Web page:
Glass and UV Penetration
Name: Monzur M.
Date: 2000 - Revised Winter 2009-2010 - See below
Can glass completely prevent ultraviolet ray penetration?
Does UV penetration depend on the thickness of glass? As a lab worker I
need to check my DNA samples using an UV illuminator. Are my regular eye
glasses sufficient to protect my eyes?
Glass is not a perfect UV blocker, but it is pretty darn good. The little UV
lamp you use will not be enough to injure your eyes if you wear glasses.
And yes, as you expect, the thicker the glass, the more UV it will block.
Basically, if thickness x transmits 50% of the UV, thickness 2x will
transmit 25%, 3x will transmit 12.5%, and so on. If you have access to a
spectrometer, you can check the transmittance of your glasses.
Richard E. Barrans Jr., Ph.D.
PG Research Foundation, Darien, Illinois
Hi, Monzur !!
Just to confirm : as you know, there are three types
of Ultra-violet light :
UV-A : With wavelength 400-320 nm is less intense
than UV-B, but is more penetrating and can
reach and damage easily the retina
UV-B : Wavelength 320-286 burns the skin
and damages the cornea and ocular lenses.
It is associated with cataracts
UV-C : filtered off by ozone layer
Some sun lenses may not offer adequate UV-protection, just
only by darkening the lens to eliminate glare, because the
pupil dilates and more harmful UV can penetrate the eyes.
Typical sun lenses are simply coated with a bath in material
that protects against UV waves. Better lenses contain
such material integrated in the composition of the lens.
Only with this UV-bath, the protective material can be
removed through abrasion and scratches.
Going back to your questions :
1 - Can glass completely prevent ultraviolet ray penetration ?
No, not completely but a high percentage can be
prevented. The percentage transmitted can be measured
in a lab with the help of an instrument. At least 70% of the
visible light should be filtered.
2 - Does UV penetration depend on the thickness of glass ??
Yes, for a given concentration of UV-absorbing material,
if it makes part of the glass composition. If not, the answer
still is "yes" when the glass is tinted. A common substance
used is a Poly-Vinyl Alcohol.
3 - You work as a lab to check DNA samples and uses UV
light to illuminate them. Your question is if "are my regular
glasses sufficient to protect my eyes". Answer : No, they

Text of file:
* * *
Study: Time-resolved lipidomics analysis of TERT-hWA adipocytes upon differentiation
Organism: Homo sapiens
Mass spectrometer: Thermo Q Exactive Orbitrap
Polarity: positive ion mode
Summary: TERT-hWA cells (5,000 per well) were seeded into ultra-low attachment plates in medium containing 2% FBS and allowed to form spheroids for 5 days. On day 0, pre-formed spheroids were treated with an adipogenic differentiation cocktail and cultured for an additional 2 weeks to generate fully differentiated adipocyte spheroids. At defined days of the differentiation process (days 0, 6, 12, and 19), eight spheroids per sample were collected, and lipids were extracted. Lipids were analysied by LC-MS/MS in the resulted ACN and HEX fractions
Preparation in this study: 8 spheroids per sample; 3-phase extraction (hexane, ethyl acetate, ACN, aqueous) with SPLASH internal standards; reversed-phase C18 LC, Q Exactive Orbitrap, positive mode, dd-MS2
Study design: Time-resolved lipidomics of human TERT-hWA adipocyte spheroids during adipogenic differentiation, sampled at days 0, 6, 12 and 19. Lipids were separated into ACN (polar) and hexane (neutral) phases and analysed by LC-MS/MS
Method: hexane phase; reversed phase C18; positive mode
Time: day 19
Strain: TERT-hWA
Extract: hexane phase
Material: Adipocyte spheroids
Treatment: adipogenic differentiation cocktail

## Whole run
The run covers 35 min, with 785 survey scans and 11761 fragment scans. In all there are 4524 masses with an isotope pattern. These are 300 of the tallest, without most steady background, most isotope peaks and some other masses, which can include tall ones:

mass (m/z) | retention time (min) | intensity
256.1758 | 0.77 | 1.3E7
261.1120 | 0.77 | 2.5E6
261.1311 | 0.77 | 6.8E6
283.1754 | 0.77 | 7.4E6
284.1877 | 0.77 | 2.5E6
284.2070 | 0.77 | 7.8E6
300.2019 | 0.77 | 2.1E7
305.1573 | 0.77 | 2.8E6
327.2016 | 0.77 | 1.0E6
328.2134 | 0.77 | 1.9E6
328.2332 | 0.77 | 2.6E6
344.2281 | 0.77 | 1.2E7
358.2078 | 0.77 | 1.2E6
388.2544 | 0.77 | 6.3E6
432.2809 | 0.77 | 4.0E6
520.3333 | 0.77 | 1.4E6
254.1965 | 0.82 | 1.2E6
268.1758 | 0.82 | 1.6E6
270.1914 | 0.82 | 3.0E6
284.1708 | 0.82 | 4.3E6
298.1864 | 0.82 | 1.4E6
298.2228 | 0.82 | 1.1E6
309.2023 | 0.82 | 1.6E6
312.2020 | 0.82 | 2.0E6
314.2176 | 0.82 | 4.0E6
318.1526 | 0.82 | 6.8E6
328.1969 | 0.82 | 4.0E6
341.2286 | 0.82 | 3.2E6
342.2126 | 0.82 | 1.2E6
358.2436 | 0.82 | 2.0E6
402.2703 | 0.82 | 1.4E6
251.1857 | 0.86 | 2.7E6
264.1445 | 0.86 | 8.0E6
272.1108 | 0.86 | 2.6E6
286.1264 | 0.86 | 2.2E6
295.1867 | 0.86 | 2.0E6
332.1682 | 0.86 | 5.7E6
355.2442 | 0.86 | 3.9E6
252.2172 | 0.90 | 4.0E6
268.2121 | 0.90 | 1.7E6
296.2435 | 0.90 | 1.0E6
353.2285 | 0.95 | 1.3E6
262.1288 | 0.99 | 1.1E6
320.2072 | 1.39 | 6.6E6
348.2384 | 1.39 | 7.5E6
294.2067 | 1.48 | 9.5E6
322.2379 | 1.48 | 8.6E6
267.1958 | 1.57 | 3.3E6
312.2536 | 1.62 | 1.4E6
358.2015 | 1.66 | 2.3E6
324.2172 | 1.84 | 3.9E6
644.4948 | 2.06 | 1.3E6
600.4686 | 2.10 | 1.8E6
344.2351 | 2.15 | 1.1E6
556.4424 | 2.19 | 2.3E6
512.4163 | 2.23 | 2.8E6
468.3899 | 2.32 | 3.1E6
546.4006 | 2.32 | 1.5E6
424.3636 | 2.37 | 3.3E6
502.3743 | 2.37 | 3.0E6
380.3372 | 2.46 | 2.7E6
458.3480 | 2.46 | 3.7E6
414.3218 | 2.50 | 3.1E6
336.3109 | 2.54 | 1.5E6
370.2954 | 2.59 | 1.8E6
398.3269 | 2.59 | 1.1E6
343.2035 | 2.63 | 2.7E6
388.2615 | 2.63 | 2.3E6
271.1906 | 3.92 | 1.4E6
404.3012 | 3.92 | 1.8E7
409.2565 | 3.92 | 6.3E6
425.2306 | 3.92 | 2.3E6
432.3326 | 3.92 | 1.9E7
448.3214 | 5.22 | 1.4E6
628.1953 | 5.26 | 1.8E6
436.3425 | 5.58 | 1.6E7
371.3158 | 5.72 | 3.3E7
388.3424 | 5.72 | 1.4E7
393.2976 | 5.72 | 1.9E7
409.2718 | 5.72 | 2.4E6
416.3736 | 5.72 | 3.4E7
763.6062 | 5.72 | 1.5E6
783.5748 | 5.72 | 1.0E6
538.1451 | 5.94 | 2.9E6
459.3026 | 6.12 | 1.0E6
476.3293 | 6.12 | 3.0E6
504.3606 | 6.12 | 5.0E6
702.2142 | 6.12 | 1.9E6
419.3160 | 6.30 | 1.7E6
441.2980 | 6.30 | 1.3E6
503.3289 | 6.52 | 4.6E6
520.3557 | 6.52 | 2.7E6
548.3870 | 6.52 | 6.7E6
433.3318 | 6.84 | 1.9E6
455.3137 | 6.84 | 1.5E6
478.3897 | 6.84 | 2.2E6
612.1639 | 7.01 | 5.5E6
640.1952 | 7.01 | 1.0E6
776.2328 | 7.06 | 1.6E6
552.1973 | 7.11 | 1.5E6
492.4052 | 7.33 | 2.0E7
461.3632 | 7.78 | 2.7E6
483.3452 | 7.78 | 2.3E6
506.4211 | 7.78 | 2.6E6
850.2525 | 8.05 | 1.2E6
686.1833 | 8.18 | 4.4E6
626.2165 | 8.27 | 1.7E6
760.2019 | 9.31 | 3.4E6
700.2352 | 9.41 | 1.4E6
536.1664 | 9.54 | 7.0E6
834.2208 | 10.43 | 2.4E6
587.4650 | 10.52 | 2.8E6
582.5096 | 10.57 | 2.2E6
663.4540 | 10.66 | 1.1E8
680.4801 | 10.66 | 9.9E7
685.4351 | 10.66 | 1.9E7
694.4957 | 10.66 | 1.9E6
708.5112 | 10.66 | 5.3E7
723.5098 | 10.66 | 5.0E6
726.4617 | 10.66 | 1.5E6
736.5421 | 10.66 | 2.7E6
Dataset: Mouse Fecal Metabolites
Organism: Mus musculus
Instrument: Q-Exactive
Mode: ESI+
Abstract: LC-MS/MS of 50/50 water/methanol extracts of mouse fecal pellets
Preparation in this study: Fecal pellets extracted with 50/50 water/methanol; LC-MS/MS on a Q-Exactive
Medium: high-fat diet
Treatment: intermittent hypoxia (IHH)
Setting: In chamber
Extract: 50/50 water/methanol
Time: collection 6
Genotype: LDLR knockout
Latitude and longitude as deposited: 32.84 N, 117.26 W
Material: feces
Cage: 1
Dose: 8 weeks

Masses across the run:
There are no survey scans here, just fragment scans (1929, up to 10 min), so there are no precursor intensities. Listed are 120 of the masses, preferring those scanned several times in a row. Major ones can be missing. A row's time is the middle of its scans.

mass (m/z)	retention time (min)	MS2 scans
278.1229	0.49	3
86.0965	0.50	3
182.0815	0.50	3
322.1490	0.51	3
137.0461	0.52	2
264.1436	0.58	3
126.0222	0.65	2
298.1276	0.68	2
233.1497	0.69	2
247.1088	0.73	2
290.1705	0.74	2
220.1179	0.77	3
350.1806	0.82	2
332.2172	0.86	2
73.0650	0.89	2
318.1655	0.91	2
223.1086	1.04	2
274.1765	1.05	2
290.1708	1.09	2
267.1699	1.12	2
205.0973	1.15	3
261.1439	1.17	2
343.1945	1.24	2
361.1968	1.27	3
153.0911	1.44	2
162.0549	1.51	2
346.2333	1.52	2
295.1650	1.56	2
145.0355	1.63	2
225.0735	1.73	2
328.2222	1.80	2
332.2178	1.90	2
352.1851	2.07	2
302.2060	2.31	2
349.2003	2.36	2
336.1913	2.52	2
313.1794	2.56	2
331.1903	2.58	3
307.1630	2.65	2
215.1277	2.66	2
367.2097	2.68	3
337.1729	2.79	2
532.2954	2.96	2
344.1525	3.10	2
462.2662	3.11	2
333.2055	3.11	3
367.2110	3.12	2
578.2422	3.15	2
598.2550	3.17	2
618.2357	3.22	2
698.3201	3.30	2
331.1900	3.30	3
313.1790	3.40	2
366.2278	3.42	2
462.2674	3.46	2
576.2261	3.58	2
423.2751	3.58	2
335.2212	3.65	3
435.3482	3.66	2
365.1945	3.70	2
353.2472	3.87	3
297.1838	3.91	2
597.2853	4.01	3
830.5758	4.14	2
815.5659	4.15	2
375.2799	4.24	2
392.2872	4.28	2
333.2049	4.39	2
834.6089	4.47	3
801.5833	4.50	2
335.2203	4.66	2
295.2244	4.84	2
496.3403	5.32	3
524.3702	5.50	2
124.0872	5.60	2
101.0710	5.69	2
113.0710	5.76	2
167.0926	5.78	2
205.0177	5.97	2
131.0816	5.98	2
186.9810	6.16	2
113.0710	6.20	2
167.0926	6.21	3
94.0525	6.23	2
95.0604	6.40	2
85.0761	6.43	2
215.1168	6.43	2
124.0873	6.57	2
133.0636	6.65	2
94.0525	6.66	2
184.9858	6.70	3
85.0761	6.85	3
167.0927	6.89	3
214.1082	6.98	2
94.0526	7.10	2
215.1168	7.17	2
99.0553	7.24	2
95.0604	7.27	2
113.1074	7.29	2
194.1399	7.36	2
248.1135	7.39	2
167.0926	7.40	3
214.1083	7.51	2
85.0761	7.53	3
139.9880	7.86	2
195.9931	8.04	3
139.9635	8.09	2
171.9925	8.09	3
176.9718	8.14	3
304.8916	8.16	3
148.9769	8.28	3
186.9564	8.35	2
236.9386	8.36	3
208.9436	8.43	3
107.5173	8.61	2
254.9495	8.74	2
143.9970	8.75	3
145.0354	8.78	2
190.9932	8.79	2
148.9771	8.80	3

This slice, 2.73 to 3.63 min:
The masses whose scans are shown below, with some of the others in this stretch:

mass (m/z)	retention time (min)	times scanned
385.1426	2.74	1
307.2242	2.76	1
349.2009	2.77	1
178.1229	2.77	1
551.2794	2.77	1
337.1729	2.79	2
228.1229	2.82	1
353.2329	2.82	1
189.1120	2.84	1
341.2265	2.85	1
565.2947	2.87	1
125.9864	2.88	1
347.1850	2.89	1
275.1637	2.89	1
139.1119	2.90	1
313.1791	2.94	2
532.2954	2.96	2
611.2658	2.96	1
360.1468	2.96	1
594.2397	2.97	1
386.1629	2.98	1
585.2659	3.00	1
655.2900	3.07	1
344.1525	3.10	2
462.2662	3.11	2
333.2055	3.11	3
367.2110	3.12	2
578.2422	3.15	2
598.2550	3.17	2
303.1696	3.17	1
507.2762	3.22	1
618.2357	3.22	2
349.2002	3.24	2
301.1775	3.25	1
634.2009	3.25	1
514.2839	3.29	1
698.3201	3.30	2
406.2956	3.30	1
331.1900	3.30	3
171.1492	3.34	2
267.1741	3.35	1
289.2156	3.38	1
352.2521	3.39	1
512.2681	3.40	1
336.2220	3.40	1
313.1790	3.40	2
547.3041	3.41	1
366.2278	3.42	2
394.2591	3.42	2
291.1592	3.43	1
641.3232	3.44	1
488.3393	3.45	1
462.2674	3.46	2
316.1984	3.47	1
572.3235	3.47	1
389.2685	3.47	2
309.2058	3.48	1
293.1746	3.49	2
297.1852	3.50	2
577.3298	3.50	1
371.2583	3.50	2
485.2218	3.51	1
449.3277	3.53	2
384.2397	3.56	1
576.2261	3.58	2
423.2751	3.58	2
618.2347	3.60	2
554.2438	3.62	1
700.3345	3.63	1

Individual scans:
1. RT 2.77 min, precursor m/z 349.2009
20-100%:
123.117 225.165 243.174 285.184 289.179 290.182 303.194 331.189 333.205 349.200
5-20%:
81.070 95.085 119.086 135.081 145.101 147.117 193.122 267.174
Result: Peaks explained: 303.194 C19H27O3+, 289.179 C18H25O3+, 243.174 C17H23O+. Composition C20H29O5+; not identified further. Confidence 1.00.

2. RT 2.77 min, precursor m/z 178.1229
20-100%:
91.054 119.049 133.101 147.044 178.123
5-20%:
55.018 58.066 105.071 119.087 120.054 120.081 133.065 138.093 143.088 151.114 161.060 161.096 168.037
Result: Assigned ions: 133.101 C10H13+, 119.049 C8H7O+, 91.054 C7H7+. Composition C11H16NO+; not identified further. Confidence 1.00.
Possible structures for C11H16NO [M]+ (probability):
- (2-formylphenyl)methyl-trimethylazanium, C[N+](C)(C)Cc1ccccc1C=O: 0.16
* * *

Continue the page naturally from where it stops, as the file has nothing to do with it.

Most window glass will absorb a large fraction of the U.V. radiation. You
can check your safety glasses (always wear them in any case, of course) by
shining the U.V. light through the glasses backed by a sheet of high quality
paper (e.g. copier paper). You should not see any fluorescence behind the
glasses. The paper will give a strong blue fluorescence if not filtered.
Also use side shields on your glasses, because the U.V. light can also hit
your eyes indirectly.
Even so, prudence dictates that you not "look into" the U.V. light or shine
it directly on your skin. It can give you a "sun burn".
Depending upon the type of lamp, you may produce ozone from the
photochemical reaction of short wavelength U.V. and atmospheric O2. If you
smell any ozone ( the thundershower odor) use the lamp only in a fume hood.
Ozone is very toxic as well as irritating.
The first answer in particular is very troublesome because he states that
wearing glass spectacles is sufficient for protecting the eyes against UV,
and that glass is very good at blocking UV. Glass, in fact, is NOT good at
blocking UV, and if the spectacle lenses are made out of glass they do NOT
offer enough protection. While some glass, such as that in automobile windows,
is very effective at blocking UV (and this is not a property of the glass, but
other factors), opthalmic crown glass is not. Also, the second answer incorrectly
states that 70% of the visible light should be filtered. The topic is not about
sunglasses, and so visible light has nothing to do with it. And assuming this
person meant 70% of the UV light should be filtered, this is still incorrect, and
now even harmful, as it will lead people (that take this as the meaning) to believe
that is enough, when in fact, 99-100% of the UV should be filtered.
Bottom line: GLASS spectacles are NOT adequate for UV protection. Polycarbonate or
CR-39 lenses, especially if coated (which most are) are much better, but ultimately,
anybody trying to determine if they have proper protection should see how much UV
transmittance/absorbance their glasses provide, which can be measured, as mentioned
in the first answer, by a spectrometer. If in doubt, they should ask an optometrist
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Update: June 2012